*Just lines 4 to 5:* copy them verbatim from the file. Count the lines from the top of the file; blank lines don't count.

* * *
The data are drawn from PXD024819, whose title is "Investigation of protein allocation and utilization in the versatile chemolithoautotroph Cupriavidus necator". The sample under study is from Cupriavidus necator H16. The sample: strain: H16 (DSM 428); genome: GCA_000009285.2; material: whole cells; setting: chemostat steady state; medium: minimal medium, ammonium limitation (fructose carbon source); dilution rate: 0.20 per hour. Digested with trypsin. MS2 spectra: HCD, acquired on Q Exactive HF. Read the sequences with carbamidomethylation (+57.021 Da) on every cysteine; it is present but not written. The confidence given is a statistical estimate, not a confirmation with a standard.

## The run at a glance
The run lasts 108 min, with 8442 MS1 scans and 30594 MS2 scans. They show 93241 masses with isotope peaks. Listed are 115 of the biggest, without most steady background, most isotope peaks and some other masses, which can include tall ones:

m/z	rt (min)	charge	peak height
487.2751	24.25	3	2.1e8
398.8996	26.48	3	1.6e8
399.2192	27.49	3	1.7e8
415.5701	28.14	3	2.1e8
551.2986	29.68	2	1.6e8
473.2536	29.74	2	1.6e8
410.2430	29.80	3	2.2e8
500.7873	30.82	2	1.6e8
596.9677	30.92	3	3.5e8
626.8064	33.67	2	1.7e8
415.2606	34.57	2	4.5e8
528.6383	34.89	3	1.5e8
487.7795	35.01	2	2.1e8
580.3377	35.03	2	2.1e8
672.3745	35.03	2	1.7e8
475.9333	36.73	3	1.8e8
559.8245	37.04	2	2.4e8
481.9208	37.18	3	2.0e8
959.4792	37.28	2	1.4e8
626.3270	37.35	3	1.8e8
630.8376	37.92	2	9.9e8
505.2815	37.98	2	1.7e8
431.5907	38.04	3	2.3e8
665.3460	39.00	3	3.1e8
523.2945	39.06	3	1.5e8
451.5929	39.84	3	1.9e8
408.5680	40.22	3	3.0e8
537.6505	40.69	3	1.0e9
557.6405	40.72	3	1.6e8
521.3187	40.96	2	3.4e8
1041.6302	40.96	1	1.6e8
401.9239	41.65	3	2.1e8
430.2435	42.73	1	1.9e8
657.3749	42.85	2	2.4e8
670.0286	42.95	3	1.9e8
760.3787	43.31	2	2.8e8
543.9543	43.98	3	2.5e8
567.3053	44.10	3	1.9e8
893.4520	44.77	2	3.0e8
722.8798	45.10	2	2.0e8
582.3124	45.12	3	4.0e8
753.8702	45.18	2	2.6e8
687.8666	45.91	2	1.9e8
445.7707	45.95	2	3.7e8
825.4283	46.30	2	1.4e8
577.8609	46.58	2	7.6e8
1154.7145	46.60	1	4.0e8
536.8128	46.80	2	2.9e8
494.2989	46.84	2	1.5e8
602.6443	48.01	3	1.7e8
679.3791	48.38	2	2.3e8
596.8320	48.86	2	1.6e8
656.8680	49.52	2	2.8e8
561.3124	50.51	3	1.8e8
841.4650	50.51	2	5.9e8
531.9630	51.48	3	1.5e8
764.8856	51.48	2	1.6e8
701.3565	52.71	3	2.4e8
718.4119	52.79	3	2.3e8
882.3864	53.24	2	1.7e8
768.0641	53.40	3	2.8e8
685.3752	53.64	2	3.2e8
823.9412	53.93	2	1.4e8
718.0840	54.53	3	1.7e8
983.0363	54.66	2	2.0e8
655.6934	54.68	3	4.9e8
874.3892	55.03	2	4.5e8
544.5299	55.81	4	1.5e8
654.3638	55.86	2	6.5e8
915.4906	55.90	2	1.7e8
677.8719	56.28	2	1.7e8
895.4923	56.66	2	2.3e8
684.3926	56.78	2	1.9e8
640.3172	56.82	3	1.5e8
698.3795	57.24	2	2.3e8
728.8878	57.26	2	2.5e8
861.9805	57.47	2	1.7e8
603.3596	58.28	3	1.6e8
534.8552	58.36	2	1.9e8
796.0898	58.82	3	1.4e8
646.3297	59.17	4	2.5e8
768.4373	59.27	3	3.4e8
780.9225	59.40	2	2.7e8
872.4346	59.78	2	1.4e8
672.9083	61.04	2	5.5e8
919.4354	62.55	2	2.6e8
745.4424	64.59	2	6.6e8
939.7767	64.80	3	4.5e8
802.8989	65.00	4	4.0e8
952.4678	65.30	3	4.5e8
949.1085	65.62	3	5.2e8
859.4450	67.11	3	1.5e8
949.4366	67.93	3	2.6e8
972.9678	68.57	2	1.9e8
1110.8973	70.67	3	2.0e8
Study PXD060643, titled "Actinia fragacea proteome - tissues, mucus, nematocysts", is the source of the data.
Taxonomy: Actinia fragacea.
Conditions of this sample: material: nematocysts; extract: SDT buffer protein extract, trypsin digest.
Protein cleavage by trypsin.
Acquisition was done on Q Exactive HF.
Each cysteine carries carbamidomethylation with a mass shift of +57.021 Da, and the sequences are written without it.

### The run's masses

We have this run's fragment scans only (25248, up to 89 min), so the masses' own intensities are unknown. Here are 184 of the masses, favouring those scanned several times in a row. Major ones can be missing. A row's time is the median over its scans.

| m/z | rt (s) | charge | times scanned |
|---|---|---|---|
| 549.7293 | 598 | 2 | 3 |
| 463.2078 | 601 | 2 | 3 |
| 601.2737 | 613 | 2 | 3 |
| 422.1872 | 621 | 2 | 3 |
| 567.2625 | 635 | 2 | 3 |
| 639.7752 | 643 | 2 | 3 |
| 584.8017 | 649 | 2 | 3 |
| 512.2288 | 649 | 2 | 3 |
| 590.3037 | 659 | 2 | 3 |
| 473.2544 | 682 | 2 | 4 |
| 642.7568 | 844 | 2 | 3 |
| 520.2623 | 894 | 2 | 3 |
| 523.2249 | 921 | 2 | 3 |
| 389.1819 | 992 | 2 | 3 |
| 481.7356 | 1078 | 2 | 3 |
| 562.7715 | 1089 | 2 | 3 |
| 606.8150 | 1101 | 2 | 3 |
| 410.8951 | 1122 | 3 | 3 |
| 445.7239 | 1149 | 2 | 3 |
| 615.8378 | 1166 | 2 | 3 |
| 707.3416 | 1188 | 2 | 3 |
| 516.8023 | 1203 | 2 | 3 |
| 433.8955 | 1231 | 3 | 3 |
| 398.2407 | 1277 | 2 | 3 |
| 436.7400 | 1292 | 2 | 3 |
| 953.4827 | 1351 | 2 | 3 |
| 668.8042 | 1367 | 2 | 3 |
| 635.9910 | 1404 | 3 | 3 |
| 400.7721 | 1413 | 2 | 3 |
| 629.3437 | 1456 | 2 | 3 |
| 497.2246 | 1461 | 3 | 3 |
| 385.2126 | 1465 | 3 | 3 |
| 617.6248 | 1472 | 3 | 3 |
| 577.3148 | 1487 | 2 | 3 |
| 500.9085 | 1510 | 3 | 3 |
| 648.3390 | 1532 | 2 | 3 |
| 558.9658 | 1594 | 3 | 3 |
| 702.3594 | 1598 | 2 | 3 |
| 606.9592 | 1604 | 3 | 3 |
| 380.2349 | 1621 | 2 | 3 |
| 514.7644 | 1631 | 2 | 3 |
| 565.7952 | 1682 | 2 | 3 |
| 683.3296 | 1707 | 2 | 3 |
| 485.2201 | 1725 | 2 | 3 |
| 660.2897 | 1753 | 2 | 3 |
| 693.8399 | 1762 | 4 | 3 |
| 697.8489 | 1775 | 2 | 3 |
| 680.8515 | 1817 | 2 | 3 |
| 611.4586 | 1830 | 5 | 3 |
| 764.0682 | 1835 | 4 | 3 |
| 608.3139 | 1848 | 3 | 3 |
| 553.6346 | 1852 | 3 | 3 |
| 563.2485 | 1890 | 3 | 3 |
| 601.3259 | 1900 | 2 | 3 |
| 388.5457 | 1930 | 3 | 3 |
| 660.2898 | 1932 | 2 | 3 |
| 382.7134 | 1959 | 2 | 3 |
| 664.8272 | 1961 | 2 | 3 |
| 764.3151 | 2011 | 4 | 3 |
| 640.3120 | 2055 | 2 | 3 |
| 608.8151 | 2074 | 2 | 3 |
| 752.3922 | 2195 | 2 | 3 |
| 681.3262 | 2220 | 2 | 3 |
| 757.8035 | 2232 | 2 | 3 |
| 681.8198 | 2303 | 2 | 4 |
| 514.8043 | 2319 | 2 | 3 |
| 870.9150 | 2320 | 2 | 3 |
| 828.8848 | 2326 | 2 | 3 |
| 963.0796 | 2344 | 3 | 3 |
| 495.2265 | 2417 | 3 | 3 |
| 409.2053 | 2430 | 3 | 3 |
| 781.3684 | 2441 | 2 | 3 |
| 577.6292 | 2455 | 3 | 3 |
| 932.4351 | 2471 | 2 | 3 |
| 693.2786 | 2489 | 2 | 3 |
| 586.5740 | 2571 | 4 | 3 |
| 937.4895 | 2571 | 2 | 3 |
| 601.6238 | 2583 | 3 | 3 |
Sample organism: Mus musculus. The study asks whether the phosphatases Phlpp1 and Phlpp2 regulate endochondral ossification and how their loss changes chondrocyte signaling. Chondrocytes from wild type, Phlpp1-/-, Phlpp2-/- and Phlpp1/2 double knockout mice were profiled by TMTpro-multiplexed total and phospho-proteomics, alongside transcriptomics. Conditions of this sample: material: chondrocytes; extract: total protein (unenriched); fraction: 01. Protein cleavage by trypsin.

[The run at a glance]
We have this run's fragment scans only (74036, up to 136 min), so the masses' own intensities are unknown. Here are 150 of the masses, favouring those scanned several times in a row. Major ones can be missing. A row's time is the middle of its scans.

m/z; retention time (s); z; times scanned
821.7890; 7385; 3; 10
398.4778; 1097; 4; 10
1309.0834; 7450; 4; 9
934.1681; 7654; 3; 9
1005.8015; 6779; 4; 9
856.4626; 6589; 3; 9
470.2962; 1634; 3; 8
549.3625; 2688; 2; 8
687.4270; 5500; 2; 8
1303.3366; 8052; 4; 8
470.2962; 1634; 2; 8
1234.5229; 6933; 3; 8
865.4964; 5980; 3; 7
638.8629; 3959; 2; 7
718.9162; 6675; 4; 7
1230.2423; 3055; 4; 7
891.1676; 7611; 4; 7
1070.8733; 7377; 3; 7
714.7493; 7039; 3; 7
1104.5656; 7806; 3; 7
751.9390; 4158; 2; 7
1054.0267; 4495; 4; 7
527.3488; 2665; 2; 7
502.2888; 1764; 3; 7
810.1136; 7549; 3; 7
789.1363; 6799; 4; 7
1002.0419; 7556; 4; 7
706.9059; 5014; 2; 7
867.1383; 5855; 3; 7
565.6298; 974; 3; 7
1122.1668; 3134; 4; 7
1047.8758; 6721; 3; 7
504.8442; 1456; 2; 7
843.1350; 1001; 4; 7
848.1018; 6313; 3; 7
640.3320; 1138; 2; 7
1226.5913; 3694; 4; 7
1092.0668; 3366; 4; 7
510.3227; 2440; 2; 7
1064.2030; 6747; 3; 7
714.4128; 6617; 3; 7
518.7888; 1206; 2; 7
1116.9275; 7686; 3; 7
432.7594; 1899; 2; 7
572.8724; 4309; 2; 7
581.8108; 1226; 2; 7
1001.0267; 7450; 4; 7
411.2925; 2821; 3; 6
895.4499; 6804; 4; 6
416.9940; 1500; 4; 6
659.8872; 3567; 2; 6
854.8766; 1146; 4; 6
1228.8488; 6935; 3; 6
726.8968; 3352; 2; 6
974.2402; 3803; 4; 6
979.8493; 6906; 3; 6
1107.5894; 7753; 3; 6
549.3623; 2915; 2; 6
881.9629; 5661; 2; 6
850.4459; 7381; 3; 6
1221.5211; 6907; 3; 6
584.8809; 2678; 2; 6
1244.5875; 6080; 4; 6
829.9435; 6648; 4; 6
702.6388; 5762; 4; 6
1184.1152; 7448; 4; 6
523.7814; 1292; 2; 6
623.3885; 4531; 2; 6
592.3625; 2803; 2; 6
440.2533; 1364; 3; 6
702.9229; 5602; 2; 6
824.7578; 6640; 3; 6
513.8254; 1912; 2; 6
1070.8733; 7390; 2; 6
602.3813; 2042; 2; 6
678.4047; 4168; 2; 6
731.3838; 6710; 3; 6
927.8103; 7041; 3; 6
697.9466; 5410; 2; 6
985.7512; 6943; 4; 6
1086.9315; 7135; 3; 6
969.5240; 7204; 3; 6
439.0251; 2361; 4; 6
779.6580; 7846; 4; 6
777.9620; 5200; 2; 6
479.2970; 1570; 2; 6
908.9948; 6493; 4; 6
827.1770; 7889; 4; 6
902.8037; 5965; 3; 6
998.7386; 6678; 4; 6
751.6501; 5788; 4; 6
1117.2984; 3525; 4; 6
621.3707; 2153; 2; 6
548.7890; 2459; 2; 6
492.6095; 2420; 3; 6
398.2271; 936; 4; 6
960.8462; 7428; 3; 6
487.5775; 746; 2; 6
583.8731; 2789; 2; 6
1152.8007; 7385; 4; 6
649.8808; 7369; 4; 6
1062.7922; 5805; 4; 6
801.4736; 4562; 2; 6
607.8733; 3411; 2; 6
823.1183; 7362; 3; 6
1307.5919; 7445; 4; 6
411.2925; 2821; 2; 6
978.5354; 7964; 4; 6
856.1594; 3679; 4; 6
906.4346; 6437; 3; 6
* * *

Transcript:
m/z	rt (min)	charge	peak height
487.2751	24.25	3	2.1e8